Whilst the Museum is closed and our collections unable to be seen by visitors, we have created a weekly virtual museum with an Object of the Week feature from our collections.
Object of the Week : N is for Nuclear Disarmament
A Borehamwood resident and prominent member of the TUC, donated a box of personal items to the museum some time ago. Amongst various papers and books, were items relating to the Campaign for Nuclear Disarmament. The donor had been a passionate protester during the 1980s demonstrations and amongst the belongings donated were fliers, posters, badges and papers.
Between 1980 and 1983, CND’s membership soared, in part in criticism of the Thatcher government’s CND objectives and heightened by increasing tension between the Superpowers. This made it one of the largest political organisations in Britain and possibly the largest peace movement globally. Glastonbury Festival played a key role during this period (a ‘first wave’ including the Aldermarston marches had occurred between 1957-1963), and June 1981 saw the first Glastonbury CND Festival. You may recall the Government’s defence plans outlined in an official booklet ‘Protect and Survive’. It was renamed by protestors as ‘Protest and Survive’. This also formed part of a series of frightening public information films designed to instruct the public how to survive a nuclear attack. In 1984, the drama Threads was produced, which explicitly depicted the after effects of nuclear war.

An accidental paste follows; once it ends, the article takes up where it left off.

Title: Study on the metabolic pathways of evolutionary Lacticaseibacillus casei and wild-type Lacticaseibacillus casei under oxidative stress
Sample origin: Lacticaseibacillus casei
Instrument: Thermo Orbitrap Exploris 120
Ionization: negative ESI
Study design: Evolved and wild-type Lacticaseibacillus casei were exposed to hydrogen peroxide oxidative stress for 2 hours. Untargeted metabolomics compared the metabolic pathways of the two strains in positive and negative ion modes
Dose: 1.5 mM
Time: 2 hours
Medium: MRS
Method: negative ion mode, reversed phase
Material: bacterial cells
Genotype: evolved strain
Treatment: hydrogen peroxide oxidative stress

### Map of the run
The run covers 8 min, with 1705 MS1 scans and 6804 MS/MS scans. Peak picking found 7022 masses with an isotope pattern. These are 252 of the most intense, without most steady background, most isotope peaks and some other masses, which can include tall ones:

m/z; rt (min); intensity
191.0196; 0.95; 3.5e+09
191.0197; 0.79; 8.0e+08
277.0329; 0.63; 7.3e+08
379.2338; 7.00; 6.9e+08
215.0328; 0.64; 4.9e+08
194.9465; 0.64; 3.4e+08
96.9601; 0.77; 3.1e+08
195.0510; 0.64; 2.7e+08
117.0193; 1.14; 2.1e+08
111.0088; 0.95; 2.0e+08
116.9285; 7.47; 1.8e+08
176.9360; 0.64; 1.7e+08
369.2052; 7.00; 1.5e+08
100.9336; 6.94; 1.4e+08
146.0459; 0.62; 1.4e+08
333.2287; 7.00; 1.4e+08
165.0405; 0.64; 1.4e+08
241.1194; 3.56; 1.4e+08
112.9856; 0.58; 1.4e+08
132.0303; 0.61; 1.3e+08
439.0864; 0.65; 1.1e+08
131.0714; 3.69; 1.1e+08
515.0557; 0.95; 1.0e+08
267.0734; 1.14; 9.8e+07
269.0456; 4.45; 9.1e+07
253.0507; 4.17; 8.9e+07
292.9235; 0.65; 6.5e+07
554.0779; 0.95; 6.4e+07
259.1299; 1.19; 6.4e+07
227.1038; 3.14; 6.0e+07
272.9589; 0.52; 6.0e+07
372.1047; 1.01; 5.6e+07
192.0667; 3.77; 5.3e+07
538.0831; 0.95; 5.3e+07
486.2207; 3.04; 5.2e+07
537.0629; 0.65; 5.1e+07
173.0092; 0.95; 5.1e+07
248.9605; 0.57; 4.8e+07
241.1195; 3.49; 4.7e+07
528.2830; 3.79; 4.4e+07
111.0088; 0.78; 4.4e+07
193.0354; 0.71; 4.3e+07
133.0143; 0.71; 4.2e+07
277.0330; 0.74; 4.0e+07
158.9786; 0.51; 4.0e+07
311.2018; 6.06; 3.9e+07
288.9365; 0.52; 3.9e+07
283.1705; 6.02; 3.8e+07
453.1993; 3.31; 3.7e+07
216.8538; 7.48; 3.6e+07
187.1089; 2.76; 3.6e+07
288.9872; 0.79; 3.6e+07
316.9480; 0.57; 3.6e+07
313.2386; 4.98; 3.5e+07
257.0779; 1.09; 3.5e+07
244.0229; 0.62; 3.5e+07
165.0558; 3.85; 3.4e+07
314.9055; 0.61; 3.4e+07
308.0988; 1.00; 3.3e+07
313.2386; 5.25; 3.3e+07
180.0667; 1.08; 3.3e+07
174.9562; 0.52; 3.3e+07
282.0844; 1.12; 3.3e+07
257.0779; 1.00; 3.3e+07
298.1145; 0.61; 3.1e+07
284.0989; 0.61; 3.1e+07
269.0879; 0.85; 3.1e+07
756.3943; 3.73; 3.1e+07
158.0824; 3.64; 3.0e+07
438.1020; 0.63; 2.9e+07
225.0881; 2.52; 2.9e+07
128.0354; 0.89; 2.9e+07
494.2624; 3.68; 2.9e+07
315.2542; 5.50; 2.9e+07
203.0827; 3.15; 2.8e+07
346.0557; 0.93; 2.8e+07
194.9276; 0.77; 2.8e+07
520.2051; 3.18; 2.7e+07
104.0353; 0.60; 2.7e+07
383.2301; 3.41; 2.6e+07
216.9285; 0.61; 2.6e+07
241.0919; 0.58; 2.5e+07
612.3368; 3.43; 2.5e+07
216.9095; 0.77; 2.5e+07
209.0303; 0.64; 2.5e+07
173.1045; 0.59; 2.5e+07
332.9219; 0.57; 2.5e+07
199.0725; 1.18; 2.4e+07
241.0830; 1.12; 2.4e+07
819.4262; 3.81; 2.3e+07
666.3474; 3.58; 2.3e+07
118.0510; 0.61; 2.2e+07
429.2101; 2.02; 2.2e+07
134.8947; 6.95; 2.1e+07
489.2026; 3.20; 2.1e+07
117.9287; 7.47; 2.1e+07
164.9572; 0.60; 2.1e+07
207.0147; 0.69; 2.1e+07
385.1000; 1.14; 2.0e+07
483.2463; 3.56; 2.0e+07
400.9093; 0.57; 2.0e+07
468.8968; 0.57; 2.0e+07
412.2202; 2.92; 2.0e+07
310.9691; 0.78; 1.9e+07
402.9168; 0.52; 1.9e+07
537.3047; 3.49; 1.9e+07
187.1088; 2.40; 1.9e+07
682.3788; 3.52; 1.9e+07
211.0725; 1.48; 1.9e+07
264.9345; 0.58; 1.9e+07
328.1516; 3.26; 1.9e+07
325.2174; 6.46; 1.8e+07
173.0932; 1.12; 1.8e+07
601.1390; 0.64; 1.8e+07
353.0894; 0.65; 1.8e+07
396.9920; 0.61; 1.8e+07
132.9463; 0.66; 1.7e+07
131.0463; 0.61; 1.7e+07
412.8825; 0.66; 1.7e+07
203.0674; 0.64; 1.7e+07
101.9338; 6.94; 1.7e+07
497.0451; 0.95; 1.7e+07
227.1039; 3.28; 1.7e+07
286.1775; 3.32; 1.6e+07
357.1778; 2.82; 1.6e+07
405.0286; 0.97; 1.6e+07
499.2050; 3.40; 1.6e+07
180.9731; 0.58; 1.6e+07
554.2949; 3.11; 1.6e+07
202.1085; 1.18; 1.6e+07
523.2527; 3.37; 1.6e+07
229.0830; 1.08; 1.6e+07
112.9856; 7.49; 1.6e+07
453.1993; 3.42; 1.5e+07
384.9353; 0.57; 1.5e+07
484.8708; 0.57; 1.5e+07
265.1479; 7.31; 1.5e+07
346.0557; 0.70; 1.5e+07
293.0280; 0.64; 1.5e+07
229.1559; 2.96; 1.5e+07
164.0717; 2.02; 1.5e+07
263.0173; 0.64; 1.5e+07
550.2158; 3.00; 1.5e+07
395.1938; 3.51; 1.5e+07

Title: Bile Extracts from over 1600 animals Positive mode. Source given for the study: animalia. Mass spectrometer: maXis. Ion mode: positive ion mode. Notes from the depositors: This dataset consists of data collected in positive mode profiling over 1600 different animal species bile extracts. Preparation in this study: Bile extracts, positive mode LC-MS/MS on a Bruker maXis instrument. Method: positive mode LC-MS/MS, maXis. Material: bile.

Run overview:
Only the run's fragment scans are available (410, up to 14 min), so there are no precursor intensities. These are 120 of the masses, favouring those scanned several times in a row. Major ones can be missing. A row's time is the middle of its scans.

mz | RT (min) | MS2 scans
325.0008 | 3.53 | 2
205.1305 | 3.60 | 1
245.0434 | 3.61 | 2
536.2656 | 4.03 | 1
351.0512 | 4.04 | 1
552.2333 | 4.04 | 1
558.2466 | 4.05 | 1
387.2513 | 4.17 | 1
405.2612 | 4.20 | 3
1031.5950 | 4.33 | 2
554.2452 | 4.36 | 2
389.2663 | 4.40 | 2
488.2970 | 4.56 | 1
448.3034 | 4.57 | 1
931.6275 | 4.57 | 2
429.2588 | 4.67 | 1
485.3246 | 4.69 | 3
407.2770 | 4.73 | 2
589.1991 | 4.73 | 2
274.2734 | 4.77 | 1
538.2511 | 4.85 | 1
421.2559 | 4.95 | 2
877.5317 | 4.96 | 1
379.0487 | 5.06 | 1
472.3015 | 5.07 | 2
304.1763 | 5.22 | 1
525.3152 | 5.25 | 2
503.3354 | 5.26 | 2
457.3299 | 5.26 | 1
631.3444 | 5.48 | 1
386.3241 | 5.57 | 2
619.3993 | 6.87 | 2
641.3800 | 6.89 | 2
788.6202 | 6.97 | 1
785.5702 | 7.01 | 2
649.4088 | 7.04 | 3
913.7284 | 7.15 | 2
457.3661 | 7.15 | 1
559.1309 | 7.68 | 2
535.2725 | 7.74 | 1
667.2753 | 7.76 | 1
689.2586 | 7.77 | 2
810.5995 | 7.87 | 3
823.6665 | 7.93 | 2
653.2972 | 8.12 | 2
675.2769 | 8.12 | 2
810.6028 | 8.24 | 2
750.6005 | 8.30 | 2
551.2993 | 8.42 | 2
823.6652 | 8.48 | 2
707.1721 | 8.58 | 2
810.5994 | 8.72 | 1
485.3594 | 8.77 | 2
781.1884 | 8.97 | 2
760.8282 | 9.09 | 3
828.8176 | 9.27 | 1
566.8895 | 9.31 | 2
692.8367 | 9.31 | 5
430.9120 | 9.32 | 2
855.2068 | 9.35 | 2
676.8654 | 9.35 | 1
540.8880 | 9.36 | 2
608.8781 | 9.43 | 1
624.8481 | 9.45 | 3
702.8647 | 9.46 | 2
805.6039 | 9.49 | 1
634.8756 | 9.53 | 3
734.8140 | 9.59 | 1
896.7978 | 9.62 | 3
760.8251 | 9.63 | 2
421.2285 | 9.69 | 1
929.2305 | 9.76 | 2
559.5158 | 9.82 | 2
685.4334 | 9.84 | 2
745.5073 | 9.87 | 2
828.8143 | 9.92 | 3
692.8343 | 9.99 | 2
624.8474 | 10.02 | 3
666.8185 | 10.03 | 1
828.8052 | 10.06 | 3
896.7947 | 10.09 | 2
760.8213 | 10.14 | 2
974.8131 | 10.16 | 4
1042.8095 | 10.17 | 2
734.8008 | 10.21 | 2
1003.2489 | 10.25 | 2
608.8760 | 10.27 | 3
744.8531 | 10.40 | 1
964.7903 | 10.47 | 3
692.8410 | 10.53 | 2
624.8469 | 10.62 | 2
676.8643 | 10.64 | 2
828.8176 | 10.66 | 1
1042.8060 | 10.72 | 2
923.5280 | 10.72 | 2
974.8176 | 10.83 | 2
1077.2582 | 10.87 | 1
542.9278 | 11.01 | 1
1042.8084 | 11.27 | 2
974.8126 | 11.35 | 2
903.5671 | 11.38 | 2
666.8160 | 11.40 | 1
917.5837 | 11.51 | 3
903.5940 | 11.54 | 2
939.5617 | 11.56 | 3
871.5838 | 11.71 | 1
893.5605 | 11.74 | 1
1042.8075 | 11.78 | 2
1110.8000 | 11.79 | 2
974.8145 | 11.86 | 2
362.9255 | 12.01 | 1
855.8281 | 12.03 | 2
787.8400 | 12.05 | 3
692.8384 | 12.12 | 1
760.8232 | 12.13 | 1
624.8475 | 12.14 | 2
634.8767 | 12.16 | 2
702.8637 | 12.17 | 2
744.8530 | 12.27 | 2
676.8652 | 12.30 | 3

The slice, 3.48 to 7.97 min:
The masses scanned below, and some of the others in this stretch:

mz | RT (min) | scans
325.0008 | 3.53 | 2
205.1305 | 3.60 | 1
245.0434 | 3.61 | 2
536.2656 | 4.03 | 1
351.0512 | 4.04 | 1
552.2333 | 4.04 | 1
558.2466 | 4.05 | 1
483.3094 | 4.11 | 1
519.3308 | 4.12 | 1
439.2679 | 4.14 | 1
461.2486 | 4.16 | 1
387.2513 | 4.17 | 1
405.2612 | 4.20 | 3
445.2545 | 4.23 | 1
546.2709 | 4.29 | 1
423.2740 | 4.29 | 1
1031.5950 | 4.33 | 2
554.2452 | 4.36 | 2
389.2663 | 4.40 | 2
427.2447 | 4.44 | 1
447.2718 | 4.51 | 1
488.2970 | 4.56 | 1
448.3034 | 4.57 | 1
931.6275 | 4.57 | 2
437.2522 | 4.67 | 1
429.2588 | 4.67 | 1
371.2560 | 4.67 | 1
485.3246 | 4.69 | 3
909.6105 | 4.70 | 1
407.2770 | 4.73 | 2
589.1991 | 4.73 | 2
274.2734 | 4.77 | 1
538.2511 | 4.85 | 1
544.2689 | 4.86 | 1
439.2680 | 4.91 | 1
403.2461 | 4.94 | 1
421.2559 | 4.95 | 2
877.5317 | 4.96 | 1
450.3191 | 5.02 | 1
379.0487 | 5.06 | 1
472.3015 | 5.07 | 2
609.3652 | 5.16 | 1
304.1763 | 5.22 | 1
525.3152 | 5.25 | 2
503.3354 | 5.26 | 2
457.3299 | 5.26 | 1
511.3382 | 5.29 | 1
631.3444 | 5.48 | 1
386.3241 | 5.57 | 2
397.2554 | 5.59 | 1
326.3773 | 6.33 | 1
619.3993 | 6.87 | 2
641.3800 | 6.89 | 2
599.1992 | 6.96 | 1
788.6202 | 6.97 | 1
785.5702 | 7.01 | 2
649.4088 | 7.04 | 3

The Trident missile replaced the Polaris armed submarine fleet and the Greenham Common Women’s Peace Camp focussed attention on the Cruise Missiles and tracked their movement around the country, blocking public roads. Eventually the missiles had to travel under cover of night and with a police escort.
The re-election of a Conservative government in 1983 and the defeat of left-wing parties in continental Europe made the deployment of Cruise missiles inevitable and the movement again began to lose steam.